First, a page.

Fiction- Children's
The Year of Jubilo was on my ebay search list for a long time before an inexpensive copy showed up. It is the sequel to Roller Skates and I enjoyed it very much, more than I remembered liking Roller Skates. I think the setting being in a small town in Maine in the sequel was more inviting to me than the city setting of the first book.
I think I remember that my now teenaged son did not really enjoy his reading of Roller Skates, but I feel confident he will enjoy The Year of Jubilo because it features the whole family including three young men.
The Chestry Oak is the third book I have read by Kate Seredy. I bought it because it was republished in paperback after being out-of-print and very expensive secondhand. I found the first half of the book very slow-going for me, reading it off-and-on for months before finally hitting what I would call the 'action' of the story and then I finished it in a few days at the end of December. The main character is a young Hungarian prince, Michael and I found his thought life and interchanges with his Nurse to be tedious and baby-ish at times at the beginning of the book. But the first half of the book sets up the heart-warming story of courage and kindness in an indispensable way to form an endearing tale. I still have another unread Kate Seredy book on my shelf,  The White Stag a very short book, perhaps a quick read for this afternoon.

The Evolution of Calpurnia Tate
I think I can say that I truly liked this book, which is the first in the series which currently numbers two books.  I think on occasion, I felt that the inner thought life of the main character, a young girl named Calpurnia Tate, seemed too advanced for her supposed age. Her level of observation in the natural world seems normal , but her ability to reason and arrive at scientifically correct conclusions often seems a bit over-the-top, but that doesn't detract from the story which I think is original and captivating. This was a library read for me and I'm waiting for the second book in the series, The Curious World of Calpurnia Tate to come in from my library request list.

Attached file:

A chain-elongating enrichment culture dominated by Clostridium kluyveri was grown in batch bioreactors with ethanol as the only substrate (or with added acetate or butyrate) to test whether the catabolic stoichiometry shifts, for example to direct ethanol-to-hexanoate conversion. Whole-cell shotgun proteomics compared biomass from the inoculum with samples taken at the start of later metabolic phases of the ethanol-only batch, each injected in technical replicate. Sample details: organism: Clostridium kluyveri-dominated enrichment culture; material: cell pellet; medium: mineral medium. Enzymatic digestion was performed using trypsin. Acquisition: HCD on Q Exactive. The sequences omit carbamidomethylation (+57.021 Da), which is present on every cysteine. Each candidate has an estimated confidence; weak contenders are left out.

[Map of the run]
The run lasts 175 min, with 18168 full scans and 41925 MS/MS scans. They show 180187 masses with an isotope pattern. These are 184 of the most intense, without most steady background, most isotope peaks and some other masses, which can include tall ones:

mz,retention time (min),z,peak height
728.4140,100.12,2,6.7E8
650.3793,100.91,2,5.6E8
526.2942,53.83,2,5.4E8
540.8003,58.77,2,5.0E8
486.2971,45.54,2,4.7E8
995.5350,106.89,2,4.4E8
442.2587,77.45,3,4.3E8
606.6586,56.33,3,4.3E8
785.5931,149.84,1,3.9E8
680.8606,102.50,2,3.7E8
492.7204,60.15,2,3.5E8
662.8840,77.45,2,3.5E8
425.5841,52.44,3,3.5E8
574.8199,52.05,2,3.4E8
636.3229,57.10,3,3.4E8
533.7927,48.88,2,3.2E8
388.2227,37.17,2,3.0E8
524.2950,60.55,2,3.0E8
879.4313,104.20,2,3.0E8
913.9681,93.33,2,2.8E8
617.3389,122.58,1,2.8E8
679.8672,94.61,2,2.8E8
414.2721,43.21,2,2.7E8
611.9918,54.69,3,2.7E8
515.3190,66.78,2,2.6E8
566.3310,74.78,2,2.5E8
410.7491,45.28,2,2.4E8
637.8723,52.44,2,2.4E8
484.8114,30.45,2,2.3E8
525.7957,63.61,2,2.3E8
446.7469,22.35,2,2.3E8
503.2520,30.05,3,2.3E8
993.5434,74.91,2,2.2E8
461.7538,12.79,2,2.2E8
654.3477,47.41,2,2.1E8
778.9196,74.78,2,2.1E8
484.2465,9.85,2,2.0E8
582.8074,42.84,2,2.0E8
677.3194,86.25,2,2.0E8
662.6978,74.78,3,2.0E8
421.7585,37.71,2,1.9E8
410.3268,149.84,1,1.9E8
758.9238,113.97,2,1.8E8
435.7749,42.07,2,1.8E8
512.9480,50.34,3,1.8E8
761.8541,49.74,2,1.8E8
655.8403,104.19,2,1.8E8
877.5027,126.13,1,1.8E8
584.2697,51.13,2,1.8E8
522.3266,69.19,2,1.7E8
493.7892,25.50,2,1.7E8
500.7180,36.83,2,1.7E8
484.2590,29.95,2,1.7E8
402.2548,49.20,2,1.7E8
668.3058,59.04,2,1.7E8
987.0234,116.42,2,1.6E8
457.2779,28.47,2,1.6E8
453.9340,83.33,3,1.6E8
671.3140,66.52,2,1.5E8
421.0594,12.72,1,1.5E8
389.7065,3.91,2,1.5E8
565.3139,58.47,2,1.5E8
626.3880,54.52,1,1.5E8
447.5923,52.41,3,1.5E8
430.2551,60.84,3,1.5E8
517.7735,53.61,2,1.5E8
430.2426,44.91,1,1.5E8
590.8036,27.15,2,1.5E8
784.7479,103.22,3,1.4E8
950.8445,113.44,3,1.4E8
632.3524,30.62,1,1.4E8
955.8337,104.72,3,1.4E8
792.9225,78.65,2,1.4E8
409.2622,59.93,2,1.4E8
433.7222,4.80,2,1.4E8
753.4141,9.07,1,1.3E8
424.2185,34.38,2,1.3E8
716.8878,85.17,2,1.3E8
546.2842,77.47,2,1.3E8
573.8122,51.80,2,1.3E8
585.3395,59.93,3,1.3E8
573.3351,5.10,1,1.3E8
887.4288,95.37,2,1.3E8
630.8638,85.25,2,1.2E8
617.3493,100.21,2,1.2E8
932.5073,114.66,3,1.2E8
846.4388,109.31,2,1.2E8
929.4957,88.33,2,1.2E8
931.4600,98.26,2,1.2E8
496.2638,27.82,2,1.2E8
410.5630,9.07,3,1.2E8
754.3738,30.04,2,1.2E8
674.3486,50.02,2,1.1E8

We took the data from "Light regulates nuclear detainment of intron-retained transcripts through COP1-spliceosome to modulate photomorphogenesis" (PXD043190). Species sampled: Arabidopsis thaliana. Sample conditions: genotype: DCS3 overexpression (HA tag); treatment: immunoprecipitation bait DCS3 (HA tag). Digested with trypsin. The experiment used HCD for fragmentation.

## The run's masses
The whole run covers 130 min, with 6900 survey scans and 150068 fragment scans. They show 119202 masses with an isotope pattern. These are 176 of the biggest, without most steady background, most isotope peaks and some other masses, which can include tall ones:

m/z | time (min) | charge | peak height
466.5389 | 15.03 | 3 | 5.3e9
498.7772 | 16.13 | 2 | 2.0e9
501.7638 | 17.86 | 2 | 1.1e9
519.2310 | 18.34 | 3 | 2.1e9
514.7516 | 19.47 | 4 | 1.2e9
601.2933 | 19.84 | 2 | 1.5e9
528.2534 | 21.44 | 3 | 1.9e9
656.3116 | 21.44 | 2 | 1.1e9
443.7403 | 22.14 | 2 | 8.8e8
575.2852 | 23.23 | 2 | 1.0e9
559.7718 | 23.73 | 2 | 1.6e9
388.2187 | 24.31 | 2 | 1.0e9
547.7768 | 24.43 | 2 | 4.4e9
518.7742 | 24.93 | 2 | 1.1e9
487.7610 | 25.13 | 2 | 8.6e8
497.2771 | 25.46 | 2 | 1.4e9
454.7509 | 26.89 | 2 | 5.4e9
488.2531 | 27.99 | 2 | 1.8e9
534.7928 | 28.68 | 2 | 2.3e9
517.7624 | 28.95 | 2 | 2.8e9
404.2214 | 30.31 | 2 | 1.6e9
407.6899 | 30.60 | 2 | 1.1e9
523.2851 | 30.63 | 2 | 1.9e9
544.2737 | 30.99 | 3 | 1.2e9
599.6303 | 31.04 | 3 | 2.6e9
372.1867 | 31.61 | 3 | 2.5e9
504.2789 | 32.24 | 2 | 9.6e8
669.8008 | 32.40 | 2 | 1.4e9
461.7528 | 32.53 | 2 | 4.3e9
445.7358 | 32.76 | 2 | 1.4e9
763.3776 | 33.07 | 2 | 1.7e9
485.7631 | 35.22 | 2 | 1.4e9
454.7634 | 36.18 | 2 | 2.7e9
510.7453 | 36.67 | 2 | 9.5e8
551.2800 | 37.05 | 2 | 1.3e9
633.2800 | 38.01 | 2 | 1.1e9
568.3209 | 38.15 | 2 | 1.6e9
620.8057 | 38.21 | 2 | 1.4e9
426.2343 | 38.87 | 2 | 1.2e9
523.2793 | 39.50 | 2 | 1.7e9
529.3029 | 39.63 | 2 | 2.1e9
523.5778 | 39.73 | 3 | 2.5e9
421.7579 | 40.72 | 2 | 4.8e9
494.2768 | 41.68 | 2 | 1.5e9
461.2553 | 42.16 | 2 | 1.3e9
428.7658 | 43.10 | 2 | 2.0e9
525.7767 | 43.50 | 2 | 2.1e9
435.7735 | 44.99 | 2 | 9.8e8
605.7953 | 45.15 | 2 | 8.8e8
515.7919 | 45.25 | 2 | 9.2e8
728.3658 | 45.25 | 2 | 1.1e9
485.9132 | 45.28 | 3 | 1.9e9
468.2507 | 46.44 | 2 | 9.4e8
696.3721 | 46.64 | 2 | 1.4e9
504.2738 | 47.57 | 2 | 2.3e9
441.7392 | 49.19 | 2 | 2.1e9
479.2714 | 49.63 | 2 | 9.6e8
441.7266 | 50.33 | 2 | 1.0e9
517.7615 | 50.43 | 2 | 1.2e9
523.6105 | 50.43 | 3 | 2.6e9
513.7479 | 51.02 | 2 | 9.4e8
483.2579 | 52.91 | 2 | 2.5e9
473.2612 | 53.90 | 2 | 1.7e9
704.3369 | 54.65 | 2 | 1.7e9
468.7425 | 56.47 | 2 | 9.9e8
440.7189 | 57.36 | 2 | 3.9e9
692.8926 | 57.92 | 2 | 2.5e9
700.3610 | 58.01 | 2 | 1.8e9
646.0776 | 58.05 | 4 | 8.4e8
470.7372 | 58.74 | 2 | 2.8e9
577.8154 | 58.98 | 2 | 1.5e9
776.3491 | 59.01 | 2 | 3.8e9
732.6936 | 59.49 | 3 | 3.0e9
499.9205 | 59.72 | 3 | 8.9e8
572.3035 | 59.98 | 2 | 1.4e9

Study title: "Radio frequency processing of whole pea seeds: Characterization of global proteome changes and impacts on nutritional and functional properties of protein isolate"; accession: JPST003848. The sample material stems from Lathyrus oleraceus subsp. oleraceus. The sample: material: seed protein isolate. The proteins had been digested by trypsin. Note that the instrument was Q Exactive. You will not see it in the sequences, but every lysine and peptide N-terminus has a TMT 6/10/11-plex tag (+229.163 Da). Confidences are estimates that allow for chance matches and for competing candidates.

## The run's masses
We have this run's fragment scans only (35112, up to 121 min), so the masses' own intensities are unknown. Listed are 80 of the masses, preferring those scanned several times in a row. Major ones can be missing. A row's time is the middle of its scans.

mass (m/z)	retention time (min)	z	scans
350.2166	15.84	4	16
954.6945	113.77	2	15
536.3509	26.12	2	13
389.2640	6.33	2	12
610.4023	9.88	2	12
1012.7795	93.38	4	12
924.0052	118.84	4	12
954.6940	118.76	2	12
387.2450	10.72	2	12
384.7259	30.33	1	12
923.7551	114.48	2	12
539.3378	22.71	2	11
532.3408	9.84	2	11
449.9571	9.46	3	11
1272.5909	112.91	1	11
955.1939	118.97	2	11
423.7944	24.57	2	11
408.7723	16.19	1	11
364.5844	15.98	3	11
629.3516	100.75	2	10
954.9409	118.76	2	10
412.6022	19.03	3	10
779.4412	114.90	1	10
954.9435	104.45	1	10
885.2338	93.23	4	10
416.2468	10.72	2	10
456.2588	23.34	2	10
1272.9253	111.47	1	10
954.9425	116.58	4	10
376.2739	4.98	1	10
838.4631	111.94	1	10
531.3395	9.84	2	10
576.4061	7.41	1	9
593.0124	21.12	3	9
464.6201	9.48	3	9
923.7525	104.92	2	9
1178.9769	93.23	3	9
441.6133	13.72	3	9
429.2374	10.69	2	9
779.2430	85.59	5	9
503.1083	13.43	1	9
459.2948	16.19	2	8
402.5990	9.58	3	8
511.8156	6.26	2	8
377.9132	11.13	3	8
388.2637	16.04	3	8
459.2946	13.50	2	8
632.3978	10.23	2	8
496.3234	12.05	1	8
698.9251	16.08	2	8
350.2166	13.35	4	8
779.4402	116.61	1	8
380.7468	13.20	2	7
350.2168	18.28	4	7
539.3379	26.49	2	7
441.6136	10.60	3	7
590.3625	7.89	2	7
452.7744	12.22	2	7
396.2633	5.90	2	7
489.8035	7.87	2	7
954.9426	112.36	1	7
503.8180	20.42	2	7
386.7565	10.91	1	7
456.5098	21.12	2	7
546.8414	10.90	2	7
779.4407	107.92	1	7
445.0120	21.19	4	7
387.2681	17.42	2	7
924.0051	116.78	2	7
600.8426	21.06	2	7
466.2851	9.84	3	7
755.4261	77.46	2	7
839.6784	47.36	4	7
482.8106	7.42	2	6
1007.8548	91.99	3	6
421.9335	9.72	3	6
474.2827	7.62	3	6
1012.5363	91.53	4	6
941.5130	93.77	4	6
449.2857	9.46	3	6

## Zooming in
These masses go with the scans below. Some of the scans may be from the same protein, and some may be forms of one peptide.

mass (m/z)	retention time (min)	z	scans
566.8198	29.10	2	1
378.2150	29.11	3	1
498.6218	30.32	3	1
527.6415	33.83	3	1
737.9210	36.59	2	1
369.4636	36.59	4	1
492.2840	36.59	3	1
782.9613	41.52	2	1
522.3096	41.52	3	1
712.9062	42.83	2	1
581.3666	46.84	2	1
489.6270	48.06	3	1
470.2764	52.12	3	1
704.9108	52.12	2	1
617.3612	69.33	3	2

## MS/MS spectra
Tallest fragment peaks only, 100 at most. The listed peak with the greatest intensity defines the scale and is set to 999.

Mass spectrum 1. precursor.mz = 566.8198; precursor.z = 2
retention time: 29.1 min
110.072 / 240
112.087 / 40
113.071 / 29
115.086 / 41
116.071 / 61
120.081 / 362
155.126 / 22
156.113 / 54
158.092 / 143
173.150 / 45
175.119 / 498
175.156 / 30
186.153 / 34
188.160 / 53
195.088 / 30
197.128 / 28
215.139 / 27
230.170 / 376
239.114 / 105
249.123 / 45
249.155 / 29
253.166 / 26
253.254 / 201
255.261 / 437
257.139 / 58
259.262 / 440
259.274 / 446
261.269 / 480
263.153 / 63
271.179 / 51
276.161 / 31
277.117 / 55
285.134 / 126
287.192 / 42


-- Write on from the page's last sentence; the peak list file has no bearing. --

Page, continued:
Nonfiction- Education/Parenting
Our Charlotte Mason Study Group read through For the Children's Sake while using Brandy Vencel's Start Here Study Guide. This is my second read-through this book, but the first was a long time ago before I actually started home educating. Our study group loved this book and it is often the first book people read when being introduced to Charlotte Mason and her methods.

I frequently come across books on homesteading and gardening that I borrow from our local library to peruse for new ideas and inspiration. I rarely can take the time to read these books from cover to cover, instead I dip into them as the topics interest me. Permaculture and its related ideas have become trending topics in the world of gardening, farming and homesteading. It interests me because of the way you make use of your land and care for it.
Sepp Holzer's Permaculture: A Practical Guide to Small-Scale, Integrative Farming and Gardening is by an Austrian farmer who has been championing these methods for decades. While much of what he shares is beyond the scope of my own small gardening dreams, there are many practical considerations such as prevention of soil erosion, companion planting, and soil care to name a few.

Books that I have dipped into this year and will continue to read in small bites.